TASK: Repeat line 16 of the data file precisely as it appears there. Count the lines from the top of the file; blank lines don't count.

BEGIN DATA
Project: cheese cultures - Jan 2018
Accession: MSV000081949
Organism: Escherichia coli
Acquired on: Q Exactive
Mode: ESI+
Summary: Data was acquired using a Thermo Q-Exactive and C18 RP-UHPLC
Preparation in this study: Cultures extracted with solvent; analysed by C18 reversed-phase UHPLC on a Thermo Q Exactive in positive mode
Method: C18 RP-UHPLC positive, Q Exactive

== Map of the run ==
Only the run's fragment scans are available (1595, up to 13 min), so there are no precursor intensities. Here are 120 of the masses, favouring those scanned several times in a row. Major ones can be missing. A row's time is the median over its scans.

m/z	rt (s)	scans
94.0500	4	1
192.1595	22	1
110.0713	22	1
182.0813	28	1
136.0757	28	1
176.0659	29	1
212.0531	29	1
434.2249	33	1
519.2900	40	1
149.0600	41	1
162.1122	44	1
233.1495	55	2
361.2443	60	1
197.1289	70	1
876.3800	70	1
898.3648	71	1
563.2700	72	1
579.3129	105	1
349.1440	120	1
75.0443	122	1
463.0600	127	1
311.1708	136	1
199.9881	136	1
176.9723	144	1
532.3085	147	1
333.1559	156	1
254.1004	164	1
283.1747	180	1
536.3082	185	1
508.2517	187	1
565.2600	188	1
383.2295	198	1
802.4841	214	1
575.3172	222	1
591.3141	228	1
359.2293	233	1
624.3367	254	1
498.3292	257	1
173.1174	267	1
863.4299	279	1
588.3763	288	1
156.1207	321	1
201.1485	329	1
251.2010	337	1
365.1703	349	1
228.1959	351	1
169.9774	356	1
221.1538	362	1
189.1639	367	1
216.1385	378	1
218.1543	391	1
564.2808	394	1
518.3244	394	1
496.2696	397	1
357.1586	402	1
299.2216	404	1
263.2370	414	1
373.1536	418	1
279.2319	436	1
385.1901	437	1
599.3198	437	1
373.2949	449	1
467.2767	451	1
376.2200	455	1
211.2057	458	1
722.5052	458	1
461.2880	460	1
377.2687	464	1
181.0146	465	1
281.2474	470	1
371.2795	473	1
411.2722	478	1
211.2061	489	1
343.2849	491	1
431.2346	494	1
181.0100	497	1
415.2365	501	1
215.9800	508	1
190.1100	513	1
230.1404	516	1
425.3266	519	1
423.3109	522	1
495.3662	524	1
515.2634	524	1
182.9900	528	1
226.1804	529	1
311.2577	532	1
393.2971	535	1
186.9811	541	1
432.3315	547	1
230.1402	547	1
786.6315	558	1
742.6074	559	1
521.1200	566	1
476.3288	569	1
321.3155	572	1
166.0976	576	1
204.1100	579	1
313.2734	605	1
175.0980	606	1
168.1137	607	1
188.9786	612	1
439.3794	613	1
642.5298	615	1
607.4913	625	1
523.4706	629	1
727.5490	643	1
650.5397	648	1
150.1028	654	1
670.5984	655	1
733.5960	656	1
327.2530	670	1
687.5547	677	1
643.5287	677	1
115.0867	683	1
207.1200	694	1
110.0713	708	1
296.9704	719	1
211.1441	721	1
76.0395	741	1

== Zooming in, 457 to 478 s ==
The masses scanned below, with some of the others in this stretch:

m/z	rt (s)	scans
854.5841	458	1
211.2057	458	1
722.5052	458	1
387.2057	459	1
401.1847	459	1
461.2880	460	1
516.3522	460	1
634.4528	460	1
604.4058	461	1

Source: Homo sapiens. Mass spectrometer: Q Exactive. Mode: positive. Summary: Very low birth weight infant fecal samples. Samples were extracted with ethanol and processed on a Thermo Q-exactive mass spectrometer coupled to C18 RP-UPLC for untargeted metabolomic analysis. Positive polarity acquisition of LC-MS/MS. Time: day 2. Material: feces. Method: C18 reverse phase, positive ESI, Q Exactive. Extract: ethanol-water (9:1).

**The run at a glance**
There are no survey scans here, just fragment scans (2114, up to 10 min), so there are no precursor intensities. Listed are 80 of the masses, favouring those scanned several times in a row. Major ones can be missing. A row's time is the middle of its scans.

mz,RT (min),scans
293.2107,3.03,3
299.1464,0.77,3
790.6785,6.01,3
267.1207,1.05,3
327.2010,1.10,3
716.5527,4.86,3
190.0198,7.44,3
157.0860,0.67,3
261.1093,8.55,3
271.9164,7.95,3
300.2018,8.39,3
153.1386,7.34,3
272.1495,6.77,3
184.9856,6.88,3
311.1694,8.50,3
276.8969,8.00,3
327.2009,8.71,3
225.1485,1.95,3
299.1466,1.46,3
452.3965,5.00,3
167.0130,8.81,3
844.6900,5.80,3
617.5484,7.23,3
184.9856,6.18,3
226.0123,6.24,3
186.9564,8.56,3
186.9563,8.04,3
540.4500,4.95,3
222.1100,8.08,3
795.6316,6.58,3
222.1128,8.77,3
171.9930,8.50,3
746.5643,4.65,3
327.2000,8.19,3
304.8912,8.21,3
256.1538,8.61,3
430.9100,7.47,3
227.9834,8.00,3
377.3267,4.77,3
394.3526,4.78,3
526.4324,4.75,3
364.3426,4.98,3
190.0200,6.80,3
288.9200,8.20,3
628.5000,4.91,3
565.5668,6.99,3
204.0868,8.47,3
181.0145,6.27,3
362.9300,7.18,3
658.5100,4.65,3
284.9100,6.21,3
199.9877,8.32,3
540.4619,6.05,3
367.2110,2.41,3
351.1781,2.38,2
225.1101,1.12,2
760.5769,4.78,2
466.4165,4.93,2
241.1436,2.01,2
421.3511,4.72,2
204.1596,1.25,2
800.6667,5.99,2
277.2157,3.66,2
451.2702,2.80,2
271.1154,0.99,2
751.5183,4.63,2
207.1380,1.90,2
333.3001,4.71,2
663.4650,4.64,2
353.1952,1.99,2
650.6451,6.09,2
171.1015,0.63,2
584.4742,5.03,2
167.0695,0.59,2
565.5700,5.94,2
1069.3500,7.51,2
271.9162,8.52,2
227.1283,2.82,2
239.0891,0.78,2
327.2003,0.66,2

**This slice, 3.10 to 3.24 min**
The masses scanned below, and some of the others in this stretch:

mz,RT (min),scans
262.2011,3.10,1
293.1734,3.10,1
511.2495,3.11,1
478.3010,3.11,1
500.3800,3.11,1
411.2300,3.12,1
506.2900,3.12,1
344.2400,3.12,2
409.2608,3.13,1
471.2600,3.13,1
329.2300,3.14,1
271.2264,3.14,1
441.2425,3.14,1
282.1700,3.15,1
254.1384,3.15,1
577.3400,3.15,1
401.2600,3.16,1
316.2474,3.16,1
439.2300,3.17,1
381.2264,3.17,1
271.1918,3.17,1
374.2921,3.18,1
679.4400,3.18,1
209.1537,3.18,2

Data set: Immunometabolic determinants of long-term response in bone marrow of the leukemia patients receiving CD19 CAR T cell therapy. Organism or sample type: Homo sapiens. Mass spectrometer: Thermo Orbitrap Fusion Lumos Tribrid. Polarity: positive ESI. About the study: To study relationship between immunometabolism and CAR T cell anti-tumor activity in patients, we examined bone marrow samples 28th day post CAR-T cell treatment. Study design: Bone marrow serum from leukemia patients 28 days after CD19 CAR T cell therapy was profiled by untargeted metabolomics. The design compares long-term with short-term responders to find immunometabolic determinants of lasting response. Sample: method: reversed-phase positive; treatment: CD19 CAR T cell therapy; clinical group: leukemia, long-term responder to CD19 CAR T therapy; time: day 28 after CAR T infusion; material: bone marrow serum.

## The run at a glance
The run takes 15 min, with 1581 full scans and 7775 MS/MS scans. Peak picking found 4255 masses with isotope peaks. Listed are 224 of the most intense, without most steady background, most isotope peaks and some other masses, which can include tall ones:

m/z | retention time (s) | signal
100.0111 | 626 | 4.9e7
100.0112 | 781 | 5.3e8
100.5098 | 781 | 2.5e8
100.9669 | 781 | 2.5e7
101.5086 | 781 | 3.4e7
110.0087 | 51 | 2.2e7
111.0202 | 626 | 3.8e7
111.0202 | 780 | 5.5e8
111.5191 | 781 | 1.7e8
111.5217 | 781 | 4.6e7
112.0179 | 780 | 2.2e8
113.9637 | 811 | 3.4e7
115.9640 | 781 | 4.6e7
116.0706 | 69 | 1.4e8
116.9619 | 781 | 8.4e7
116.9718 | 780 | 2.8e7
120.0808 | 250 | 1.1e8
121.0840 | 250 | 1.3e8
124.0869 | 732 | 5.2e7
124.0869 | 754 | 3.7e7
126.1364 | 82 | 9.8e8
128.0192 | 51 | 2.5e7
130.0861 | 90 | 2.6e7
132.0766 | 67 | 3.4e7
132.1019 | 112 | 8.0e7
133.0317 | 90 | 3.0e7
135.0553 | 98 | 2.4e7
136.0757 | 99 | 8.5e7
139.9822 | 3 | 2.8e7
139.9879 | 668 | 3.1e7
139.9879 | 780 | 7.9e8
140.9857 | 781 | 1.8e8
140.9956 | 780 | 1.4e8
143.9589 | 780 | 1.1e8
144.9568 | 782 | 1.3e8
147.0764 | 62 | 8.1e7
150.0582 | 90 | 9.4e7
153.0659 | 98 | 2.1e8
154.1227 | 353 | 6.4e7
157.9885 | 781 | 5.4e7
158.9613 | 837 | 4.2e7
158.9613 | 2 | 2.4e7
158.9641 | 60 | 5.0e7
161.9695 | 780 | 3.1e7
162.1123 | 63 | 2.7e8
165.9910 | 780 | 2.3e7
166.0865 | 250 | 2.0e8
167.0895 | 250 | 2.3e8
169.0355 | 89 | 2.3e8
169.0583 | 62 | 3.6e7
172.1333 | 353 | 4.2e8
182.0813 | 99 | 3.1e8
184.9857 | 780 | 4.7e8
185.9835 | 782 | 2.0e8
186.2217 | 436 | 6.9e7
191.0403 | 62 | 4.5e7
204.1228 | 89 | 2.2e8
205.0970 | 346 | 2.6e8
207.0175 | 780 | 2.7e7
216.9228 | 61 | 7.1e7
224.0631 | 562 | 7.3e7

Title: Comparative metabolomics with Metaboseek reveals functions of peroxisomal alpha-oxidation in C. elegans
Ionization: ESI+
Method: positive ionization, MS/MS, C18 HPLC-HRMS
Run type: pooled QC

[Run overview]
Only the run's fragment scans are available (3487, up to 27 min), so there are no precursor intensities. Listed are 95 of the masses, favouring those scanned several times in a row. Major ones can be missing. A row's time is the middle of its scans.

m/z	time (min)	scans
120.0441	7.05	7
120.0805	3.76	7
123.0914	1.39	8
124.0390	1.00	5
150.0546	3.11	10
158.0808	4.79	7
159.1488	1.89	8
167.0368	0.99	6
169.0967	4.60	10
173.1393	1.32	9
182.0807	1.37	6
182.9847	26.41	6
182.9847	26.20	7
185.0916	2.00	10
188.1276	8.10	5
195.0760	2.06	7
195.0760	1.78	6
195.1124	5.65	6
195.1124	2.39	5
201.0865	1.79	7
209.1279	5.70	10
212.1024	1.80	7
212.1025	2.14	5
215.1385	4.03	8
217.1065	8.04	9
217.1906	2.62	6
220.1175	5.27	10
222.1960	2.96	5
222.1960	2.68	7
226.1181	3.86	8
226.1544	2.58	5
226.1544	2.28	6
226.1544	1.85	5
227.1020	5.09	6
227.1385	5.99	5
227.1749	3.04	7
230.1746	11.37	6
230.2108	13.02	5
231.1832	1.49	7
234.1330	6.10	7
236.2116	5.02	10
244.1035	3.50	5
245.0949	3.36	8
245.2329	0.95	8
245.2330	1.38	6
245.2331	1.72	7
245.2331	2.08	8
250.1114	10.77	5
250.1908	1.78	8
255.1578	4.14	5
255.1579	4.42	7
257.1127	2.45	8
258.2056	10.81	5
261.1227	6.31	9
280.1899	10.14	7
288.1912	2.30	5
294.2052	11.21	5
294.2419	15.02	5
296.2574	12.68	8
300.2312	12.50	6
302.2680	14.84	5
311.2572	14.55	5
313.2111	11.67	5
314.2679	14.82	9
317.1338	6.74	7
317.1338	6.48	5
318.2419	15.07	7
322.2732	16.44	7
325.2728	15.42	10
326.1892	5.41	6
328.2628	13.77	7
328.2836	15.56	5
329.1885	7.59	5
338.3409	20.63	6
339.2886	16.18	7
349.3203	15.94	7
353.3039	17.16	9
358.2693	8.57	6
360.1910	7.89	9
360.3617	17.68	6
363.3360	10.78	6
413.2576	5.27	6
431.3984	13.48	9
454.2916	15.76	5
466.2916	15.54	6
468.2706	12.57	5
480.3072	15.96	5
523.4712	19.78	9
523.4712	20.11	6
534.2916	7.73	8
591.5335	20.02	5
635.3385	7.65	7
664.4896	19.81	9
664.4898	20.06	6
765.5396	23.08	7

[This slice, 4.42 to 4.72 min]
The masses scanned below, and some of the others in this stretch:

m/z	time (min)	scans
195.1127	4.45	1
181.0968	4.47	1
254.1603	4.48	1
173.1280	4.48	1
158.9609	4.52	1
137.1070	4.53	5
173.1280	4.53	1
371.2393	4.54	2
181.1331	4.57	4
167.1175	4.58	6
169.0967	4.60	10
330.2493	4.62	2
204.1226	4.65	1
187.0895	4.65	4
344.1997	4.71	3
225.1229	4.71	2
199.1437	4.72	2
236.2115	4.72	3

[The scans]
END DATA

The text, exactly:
136.0757	28	1